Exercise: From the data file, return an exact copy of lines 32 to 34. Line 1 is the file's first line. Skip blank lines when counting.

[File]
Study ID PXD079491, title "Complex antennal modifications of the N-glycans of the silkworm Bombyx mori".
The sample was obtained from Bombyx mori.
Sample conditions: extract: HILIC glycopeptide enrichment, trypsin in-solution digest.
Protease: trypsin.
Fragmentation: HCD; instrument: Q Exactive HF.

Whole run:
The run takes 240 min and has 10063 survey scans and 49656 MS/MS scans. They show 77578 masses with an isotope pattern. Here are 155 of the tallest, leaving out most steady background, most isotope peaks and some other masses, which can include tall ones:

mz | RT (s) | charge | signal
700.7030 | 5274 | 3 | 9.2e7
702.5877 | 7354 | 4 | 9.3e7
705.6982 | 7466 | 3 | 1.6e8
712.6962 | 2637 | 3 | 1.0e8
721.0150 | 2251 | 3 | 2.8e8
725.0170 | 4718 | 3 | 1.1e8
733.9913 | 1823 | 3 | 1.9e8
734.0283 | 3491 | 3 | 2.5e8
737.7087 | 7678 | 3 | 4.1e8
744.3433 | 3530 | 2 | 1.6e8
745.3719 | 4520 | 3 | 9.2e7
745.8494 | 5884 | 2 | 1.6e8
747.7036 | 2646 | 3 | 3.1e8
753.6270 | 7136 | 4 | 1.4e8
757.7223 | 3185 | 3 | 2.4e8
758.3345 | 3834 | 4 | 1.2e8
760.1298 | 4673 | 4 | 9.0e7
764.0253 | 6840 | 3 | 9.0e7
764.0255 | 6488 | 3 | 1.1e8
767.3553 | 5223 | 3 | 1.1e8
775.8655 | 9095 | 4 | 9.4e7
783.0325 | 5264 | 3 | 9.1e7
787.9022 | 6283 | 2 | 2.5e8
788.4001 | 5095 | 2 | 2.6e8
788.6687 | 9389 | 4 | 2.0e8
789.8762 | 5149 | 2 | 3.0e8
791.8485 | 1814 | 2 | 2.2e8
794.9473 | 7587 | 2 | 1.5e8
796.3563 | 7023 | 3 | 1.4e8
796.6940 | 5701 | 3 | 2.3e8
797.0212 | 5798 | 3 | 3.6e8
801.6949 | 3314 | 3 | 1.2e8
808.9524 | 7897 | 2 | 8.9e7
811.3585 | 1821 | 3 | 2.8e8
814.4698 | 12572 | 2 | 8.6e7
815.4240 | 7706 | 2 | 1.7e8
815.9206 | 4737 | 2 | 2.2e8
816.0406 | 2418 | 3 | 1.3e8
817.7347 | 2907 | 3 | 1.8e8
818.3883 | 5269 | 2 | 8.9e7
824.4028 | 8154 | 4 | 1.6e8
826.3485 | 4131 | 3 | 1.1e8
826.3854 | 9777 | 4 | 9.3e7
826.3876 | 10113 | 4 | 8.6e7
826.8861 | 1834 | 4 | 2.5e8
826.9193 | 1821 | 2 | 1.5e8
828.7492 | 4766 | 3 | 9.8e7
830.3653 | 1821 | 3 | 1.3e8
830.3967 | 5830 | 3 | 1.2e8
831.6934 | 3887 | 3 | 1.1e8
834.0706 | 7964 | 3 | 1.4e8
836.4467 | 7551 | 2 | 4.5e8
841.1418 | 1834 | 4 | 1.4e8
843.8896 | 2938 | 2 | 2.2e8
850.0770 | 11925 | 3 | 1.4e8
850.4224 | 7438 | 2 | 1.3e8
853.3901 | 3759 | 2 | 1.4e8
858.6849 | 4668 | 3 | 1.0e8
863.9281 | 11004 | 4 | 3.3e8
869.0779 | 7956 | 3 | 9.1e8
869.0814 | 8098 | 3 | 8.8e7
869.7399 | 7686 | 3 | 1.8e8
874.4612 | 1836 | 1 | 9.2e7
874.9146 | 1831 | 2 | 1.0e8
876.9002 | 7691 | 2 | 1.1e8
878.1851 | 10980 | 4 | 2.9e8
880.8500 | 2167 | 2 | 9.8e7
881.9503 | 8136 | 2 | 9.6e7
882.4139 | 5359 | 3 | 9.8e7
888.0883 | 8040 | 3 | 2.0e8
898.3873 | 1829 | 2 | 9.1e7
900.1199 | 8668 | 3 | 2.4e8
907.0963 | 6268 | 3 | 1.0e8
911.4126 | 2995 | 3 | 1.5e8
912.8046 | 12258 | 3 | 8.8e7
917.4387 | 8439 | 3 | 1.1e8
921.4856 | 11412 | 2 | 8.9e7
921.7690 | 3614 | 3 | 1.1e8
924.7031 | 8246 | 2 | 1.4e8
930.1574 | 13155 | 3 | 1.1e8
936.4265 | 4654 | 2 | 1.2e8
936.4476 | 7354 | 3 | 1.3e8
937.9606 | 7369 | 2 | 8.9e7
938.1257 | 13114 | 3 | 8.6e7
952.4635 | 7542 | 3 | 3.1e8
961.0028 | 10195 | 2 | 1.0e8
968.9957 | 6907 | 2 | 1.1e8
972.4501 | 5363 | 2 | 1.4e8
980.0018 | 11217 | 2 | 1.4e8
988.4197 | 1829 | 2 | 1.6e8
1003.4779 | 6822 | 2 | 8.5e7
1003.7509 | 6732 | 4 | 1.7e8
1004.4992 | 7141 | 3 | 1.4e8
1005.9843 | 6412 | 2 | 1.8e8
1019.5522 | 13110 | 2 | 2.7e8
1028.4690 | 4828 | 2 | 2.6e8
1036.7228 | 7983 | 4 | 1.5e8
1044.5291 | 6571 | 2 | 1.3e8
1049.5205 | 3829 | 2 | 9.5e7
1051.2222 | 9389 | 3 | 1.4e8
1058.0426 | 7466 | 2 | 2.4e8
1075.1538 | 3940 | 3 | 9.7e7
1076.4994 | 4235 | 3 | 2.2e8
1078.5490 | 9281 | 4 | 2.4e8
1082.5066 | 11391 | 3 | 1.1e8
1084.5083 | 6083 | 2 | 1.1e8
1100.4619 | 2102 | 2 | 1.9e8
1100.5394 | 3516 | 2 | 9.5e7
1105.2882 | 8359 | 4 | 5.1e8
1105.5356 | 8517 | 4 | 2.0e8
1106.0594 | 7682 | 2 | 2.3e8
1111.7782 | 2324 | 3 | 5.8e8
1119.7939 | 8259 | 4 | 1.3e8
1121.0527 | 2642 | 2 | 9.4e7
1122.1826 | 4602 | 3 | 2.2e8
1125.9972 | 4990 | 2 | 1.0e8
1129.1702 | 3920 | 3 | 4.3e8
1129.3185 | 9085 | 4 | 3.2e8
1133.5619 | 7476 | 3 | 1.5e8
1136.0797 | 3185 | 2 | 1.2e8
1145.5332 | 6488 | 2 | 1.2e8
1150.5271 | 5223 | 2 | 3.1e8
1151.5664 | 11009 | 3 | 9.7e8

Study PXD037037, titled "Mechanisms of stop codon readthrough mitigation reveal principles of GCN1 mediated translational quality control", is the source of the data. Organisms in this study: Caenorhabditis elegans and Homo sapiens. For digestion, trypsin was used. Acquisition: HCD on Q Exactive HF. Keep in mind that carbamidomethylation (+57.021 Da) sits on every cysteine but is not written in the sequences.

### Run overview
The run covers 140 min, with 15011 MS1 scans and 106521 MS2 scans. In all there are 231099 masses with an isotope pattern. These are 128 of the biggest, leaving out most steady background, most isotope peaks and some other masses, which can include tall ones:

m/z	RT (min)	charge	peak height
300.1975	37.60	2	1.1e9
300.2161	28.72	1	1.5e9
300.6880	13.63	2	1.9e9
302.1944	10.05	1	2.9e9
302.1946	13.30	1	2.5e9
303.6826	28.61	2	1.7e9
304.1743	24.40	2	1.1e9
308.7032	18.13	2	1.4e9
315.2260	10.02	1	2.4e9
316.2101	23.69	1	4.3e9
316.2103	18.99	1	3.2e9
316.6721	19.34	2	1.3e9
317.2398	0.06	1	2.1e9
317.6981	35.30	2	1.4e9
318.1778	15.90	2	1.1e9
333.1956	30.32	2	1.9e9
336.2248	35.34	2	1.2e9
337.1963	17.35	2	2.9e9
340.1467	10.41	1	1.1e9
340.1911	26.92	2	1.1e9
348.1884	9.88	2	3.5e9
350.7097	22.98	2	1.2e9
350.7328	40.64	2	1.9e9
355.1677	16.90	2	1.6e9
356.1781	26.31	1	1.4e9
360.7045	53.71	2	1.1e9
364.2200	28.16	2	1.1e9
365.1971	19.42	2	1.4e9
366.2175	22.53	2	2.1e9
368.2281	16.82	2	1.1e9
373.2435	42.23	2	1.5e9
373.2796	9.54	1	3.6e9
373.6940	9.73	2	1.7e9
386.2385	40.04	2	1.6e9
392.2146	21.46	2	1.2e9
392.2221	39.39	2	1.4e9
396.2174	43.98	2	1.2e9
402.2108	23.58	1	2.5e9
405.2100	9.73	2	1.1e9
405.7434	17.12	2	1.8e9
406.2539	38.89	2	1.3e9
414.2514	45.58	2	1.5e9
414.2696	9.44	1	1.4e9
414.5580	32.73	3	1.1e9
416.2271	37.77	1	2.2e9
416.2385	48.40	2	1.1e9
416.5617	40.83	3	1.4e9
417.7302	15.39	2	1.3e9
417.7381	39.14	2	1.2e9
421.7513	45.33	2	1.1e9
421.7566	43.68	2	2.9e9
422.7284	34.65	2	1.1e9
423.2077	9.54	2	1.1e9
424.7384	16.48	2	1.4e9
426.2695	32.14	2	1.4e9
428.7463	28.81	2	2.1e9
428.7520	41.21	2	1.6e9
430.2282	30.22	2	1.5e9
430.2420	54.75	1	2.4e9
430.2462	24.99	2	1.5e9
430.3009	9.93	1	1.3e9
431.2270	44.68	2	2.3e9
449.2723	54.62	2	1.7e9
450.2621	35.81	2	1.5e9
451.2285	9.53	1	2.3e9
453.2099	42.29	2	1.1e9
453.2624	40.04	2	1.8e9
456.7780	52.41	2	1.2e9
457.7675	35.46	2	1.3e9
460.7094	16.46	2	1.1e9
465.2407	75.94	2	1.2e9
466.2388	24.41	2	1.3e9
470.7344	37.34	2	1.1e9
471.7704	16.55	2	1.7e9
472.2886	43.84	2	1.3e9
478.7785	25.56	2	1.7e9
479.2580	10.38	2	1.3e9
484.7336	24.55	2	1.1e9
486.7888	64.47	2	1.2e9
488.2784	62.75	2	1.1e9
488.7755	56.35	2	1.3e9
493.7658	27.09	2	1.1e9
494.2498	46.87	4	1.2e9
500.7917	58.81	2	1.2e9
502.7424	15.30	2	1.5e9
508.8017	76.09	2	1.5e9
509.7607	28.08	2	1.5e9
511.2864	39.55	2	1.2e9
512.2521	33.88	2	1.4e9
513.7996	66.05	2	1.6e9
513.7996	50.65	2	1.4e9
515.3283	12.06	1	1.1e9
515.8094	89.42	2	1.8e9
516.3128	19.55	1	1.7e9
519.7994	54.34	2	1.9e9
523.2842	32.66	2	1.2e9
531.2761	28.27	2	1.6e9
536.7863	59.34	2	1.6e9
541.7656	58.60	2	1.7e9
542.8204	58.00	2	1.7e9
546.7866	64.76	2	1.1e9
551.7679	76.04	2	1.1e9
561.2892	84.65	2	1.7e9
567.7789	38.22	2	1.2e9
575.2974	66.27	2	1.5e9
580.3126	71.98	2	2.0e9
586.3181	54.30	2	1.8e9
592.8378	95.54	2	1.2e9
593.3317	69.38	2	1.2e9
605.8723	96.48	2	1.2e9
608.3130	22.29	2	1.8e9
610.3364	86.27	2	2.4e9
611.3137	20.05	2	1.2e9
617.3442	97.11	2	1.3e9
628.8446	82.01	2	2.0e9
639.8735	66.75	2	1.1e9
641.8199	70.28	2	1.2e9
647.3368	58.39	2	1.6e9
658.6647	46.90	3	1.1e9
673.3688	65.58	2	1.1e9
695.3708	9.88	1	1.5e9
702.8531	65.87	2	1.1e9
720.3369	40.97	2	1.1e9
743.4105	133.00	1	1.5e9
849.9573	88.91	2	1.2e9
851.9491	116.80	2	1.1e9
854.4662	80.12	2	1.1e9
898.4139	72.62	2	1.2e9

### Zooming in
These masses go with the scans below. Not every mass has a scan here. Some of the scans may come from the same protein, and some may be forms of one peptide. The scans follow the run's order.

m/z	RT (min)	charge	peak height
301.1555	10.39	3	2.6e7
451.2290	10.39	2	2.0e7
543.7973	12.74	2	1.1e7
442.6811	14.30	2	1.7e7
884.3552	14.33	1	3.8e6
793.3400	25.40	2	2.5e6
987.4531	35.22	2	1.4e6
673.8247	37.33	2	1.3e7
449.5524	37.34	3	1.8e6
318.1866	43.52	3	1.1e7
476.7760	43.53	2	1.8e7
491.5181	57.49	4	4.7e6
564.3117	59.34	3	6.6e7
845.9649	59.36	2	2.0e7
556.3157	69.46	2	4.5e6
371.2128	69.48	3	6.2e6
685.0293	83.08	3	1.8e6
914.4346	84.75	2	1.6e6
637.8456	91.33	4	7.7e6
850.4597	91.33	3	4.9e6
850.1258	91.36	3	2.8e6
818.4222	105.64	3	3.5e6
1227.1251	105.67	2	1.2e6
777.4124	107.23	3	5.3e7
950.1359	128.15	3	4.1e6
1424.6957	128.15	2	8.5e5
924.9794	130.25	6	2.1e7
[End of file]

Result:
788.4001 | 5095 | 2 | 2.6e8
788.6687 | 9389 | 4 | 2.0e8
789.8762 | 5149 | 2 | 3.0e8